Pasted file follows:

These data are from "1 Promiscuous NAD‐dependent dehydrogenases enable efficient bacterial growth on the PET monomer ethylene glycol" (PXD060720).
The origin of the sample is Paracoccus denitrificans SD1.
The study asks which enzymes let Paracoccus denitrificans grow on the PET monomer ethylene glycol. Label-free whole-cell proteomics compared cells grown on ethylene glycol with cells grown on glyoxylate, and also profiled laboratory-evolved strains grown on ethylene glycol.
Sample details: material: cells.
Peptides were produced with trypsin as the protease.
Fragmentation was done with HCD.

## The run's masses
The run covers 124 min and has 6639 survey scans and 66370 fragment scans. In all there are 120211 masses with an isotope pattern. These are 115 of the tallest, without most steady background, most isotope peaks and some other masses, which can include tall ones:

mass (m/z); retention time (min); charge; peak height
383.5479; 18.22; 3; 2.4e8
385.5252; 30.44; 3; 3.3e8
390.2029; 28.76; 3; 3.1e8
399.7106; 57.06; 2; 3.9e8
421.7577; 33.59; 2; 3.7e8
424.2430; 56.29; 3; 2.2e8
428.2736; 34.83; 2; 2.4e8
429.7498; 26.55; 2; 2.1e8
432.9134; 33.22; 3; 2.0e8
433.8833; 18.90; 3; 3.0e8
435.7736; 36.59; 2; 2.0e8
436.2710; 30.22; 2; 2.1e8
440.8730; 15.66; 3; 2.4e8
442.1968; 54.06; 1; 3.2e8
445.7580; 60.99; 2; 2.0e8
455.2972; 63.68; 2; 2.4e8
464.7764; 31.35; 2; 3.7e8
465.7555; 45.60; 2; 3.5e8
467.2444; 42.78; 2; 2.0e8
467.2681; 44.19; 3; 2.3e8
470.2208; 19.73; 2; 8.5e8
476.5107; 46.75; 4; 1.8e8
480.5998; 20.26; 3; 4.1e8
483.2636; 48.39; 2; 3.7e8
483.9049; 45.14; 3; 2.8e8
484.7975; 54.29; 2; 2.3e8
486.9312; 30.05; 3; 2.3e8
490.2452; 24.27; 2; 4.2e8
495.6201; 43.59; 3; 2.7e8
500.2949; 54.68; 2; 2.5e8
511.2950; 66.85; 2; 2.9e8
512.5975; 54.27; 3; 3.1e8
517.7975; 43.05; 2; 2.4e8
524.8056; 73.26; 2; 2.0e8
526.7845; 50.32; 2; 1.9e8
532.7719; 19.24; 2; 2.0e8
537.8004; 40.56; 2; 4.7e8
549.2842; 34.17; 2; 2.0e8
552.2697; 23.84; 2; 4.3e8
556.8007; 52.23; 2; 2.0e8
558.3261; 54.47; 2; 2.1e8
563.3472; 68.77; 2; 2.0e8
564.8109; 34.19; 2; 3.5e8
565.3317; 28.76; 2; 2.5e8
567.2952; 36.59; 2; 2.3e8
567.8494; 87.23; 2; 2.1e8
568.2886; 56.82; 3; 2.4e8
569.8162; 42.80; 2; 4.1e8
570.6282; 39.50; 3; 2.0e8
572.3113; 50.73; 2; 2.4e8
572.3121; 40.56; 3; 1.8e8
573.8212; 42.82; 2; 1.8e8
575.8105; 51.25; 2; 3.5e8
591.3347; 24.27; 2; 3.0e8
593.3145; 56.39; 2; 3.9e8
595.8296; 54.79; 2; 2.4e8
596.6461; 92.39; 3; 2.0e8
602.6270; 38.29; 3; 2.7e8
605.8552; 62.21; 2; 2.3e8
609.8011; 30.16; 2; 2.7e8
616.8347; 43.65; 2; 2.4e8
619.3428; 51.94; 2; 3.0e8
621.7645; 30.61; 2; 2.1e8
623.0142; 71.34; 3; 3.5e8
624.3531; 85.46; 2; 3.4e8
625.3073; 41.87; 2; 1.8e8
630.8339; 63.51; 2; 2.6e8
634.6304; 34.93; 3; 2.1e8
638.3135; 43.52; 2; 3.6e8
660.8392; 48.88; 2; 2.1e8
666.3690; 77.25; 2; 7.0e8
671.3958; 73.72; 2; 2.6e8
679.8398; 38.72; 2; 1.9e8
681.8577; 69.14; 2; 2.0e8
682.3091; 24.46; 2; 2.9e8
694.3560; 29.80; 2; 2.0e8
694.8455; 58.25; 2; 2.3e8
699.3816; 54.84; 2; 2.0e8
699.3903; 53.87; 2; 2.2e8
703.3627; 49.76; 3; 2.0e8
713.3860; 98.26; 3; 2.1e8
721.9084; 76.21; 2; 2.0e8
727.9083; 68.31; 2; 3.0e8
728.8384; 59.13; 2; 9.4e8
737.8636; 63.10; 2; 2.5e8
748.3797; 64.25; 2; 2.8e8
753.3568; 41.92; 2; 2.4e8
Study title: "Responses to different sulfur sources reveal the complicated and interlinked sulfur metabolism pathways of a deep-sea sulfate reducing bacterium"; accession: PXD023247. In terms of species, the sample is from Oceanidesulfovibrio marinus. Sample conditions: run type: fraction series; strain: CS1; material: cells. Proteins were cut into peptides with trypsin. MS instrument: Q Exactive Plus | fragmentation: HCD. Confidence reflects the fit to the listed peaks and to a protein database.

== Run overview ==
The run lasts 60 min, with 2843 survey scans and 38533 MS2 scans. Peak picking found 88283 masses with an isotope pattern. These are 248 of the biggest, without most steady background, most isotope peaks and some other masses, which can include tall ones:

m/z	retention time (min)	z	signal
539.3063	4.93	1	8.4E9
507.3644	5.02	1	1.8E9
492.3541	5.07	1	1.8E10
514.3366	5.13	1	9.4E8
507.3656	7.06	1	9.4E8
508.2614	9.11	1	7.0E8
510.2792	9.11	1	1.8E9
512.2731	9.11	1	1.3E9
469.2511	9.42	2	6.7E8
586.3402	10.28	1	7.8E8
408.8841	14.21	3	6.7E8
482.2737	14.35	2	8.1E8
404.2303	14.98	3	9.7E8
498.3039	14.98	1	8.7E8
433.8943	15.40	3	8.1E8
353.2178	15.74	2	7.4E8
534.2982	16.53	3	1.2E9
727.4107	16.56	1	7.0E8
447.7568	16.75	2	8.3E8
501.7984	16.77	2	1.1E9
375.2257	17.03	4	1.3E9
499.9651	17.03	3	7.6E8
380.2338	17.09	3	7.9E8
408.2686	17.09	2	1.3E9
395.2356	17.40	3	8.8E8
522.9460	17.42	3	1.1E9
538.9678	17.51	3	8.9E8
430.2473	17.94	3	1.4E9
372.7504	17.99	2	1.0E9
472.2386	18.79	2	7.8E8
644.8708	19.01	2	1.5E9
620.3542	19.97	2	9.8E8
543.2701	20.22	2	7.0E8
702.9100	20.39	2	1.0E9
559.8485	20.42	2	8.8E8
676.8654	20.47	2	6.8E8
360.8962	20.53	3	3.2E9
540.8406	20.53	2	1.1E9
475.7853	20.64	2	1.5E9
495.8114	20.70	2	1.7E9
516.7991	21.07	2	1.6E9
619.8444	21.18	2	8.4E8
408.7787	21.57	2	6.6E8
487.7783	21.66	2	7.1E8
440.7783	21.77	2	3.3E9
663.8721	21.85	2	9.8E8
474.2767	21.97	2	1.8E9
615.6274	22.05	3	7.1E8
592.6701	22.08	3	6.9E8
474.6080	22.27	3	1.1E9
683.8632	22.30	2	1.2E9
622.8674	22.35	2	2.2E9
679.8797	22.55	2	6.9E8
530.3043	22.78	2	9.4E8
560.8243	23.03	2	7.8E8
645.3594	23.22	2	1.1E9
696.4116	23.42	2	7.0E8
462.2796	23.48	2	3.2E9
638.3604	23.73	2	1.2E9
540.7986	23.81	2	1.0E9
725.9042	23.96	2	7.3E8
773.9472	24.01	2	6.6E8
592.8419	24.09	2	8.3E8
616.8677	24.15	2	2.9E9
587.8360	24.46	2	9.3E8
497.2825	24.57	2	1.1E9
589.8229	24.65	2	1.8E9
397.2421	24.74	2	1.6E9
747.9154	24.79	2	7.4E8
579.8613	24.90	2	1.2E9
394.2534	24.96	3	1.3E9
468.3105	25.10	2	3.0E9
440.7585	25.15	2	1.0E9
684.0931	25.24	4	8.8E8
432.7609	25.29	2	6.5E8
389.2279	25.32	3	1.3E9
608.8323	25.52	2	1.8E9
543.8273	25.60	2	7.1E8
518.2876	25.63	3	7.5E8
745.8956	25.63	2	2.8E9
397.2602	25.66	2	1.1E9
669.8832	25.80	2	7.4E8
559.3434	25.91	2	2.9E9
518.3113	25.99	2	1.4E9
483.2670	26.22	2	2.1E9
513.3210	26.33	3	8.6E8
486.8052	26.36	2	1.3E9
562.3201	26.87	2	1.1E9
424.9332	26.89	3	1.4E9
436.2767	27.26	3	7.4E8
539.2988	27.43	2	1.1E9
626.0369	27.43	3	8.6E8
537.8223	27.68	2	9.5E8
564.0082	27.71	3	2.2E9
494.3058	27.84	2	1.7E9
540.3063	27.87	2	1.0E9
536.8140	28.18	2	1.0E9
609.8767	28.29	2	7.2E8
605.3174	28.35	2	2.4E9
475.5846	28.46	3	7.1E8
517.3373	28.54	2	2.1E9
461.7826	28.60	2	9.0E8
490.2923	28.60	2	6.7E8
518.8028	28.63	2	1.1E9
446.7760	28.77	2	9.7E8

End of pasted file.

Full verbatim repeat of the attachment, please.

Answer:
These data are from "1 Promiscuous NAD‐dependent dehydrogenases enable efficient bacterial growth on the PET monomer ethylene glycol" (PXD060720).
The origin of the sample is Paracoccus denitrificans SD1.
The study asks which enzymes let Paracoccus denitrificans grow on the PET monomer ethylene glycol. Label-free whole-cell proteomics compared cells grown on ethylene glycol with cells grown on glyoxylate, and also profiled laboratory-evolved strains grown on ethylene glycol.
Sample details: material: cells.
Peptides were produced with trypsin as the protease.
Fragmentation was done with HCD.

## The run's masses
The run covers 124 min and has 6639 survey scans and 66370 fragment scans. In all there are 120211 masses with an isotope pattern. These are 115 of the tallest, without most steady background, most isotope peaks and some other masses, which can include tall ones:

mass (m/z); retention time (min); charge; peak height
383.5479; 18.22; 3; 2.4e8
385.5252; 30.44; 3; 3.3e8
390.2029; 28.76; 3; 3.1e8
399.7106; 57.06; 2; 3.9e8
421.7577; 33.59; 2; 3.7e8
424.2430; 56.29; 3; 2.2e8
428.2736; 34.83; 2; 2.4e8
429.7498; 26.55; 2; 2.1e8
432.9134; 33.22; 3; 2.0e8
433.8833; 18.90; 3; 3.0e8
435.7736; 36.59; 2; 2.0e8
436.2710; 30.22; 2; 2.1e8
440.8730; 15.66; 3; 2.4e8
442.1968; 54.06; 1; 3.2e8
445.7580; 60.99; 2; 2.0e8
455.2972; 63.68; 2; 2.4e8
464.7764; 31.35; 2; 3.7e8
465.7555; 45.60; 2; 3.5e8
467.2444; 42.78; 2; 2.0e8
467.2681; 44.19; 3; 2.3e8
470.2208; 19.73; 2; 8.5e8
476.5107; 46.75; 4; 1.8e8
480.5998; 20.26; 3; 4.1e8
483.2636; 48.39; 2; 3.7e8
483.9049; 45.14; 3; 2.8e8
484.7975; 54.29; 2; 2.3e8
486.9312; 30.05; 3; 2.3e8
490.2452; 24.27; 2; 4.2e8
495.6201; 43.59; 3; 2.7e8
500.2949; 54.68; 2; 2.5e8
511.2950; 66.85; 2; 2.9e8
512.5975; 54.27; 3; 3.1e8
517.7975; 43.05; 2; 2.4e8
524.8056; 73.26; 2; 2.0e8
526.7845; 50.32; 2; 1.9e8
532.7719; 19.24; 2; 2.0e8
537.8004; 40.56; 2; 4.7e8
549.2842; 34.17; 2; 2.0e8
552.2697; 23.84; 2; 4.3e8
556.8007; 52.23; 2; 2.0e8
558.3261; 54.47; 2; 2.1e8
563.3472; 68.77; 2; 2.0e8
564.8109; 34.19; 2; 3.5e8
565.3317; 28.76; 2; 2.5e8
567.2952; 36.59; 2; 2.3e8
567.8494; 87.23; 2; 2.1e8
568.2886; 56.82; 3; 2.4e8
569.8162; 42.80; 2; 4.1e8
570.6282; 39.50; 3; 2.0e8
572.3113; 50.73; 2; 2.4e8
572.3121; 40.56; 3; 1.8e8
573.8212; 42.82; 2; 1.8e8
575.8105; 51.25; 2; 3.5e8
591.3347; 24.27; 2; 3.0e8
593.3145; 56.39; 2; 3.9e8
595.8296; 54.79; 2; 2.4e8
596.6461; 92.39; 3; 2.0e8
602.6270; 38.29; 3; 2.7e8
605.8552; 62.21; 2; 2.3e8
609.8011; 30.16; 2; 2.7e8
616.8347; 43.65; 2; 2.4e8
619.3428; 51.94; 2; 3.0e8
621.7645; 30.61; 2; 2.1e8
623.0142; 71.34; 3; 3.5e8
624.3531; 85.46; 2; 3.4e8
625.3073; 41.87; 2; 1.8e8
630.8339; 63.51; 2; 2.6e8
634.6304; 34.93; 3; 2.1e8
638.3135; 43.52; 2; 3.6e8
660.8392; 48.88; 2; 2.1e8
666.3690; 77.25; 2; 7.0e8
671.3958; 73.72; 2; 2.6e8
679.8398; 38.72; 2; 1.9e8
681.8577; 69.14; 2; 2.0e8
682.3091; 24.46; 2; 2.9e8
694.3560; 29.80; 2; 2.0e8
694.8455; 58.25; 2; 2.3e8
699.3816; 54.84; 2; 2.0e8
699.3903; 53.87; 2; 2.2e8
703.3627; 49.76; 3; 2.0e8
713.3860; 98.26; 3; 2.1e8
721.9084; 76.21; 2; 2.0e8
727.9083; 68.31; 2; 3.0e8
728.8384; 59.13; 2; 9.4e8
737.8636; 63.10; 2; 2.5e8
748.3797; 64.25; 2; 2.8e8
753.3568; 41.92; 2; 2.4e8
Study title: "Responses to different sulfur sources reveal the complicated and interlinked sulfur metabolism pathways of a deep-sea sulfate reducing bacterium"; accession: PXD023247. In terms of species, the sample is from Oceanidesulfovibrio marinus. Sample conditions: run type: fraction series; strain: CS1; material: cells. Proteins were cut into peptides with trypsin. MS instrument: Q Exactive Plus | fragmentation: HCD. Confidence reflects the fit to the listed peaks and to a protein database.

== Run overview ==
The run lasts 60 min, with 2843 survey scans and 38533 MS2 scans. Peak picking found 88283 masses with an isotope pattern. These are 248 of the biggest, without most steady background, most isotope peaks and some other masses, which can include tall ones:

m/z	retention time (min)	z	signal
539.3063	4.93	1	8.4E9
507.3644	5.02	1	1.8E9
492.3541	5.07	1	1.8E10
514.3366	5.13	1	9.4E8
507.3656	7.06	1	9.4E8
508.2614	9.11	1	7.0E8
510.2792	9.11	1	1.8E9
512.2731	9.11	1	1.3E9
469.2511	9.42	2	6.7E8
586.3402	10.28	1	7.8E8
408.8841	14.21	3	6.7E8
482.2737	14.35	2	8.1E8
404.2303	14.98	3	9.7E8
498.3039	14.98	1	8.7E8
433.8943	15.40	3	8.1E8
353.2178	15.74	2	7.4E8
534.2982	16.53	3	1.2E9
727.4107	16.56	1	7.0E8
447.7568	16.75	2	8.3E8
501.7984	16.77	2	1.1E9
375.2257	17.03	4	1.3E9
499.9651	17.03	3	7.6E8
380.2338	17.09	3	7.9E8
408.2686	17.09	2	1.3E9
395.2356	17.40	3	8.8E8
522.9460	17.42	3	1.1E9
538.9678	17.51	3	8.9E8
430.2473	17.94	3	1.4E9
372.7504	17.99	2	1.0E9
472.2386	18.79	2	7.8E8
644.8708	19.01	2	1.5E9
620.3542	19.97	2	9.8E8
543.2701	20.22	2	7.0E8
702.9100	20.39	2	1.0E9
559.8485	20.42	2	8.8E8
676.8654	20.47	2	6.8E8
360.8962	20.53	3	3.2E9
540.8406	20.53	2	1.1E9
475.7853	20.64	2	1.5E9
495.8114	20.70	2	1.7E9
516.7991	21.07	2	1.6E9
619.8444	21.18	2	8.4E8
408.7787	21.57	2	6.6E8
487.7783	21.66	2	7.1E8
440.7783	21.77	2	3.3E9
663.8721	21.85	2	9.8E8
474.2767	21.97	2	1.8E9
615.6274	22.05	3	7.1E8
592.6701	22.08	3	6.9E8
474.6080	22.27	3	1.1E9
683.8632	22.30	2	1.2E9
622.8674	22.35	2	2.2E9
679.8797	22.55	2	6.9E8
530.3043	22.78	2	9.4E8
560.8243	23.03	2	7.8E8
645.3594	23.22	2	1.1E9
696.4116	23.42	2	7.0E8
462.2796	23.48	2	3.2E9
638.3604	23.73	2	1.2E9
540.7986	23.81	2	1.0E9
725.9042	23.96	2	7.3E8
773.9472	24.01	2	6.6E8
592.8419	24.09	2	8.3E8
616.8677	24.15	2	2.9E9
587.8360	24.46	2	9.3E8
497.2825	24.57	2	1.1E9
589.8229	24.65	2	1.8E9
397.2421	24.74	2	1.6E9
747.9154	24.79	2	7.4E8
579.8613	24.90	2	1.2E9
394.2534	24.96	3	1.3E9
468.3105	25.10	2	3.0E9
440.7585	25.15	2	1.0E9
684.0931	25.24	4	8.8E8
432.7609	25.29	2	6.5E8
389.2279	25.32	3	1.3E9
608.8323	25.52	2	1.8E9
543.8273	25.60	2	7.1E8
518.2876	25.63	3	7.5E8
745.8956	25.63	2	2.8E9
397.2602	25.66	2	1.1E9
669.8832	25.80	2	7.4E8
559.3434	25.91	2	2.9E9
518.3113	25.99	2	1.4E9
483.2670	26.22	2	2.1E9
513.3210	26.33	3	8.6E8
486.8052	26.36	2	1.3E9
562.3201	26.87	2	1.1E9
424.9332	26.89	3	1.4E9
436.2767	27.26	3	7.4E8
539.2988	27.43	2	1.1E9
626.0369	27.43	3	8.6E8
537.8223	27.68	2	9.5E8
564.0082	27.71	3	2.2E9
494.3058	27.84	2	1.7E9
540.3063	27.87	2	1.0E9
536.8140	28.18	2	1.0E9
609.8767	28.29	2	7.2E8
605.3174	28.35	2	2.4E9
475.5846	28.46	3	7.1E8
517.3373	28.54	2	2.1E9
461.7826	28.60	2	9.0E8
490.2923	28.60	2	6.7E8
518.8028	28.63	2	1.1E9
446.7760	28.77	2	9.7E8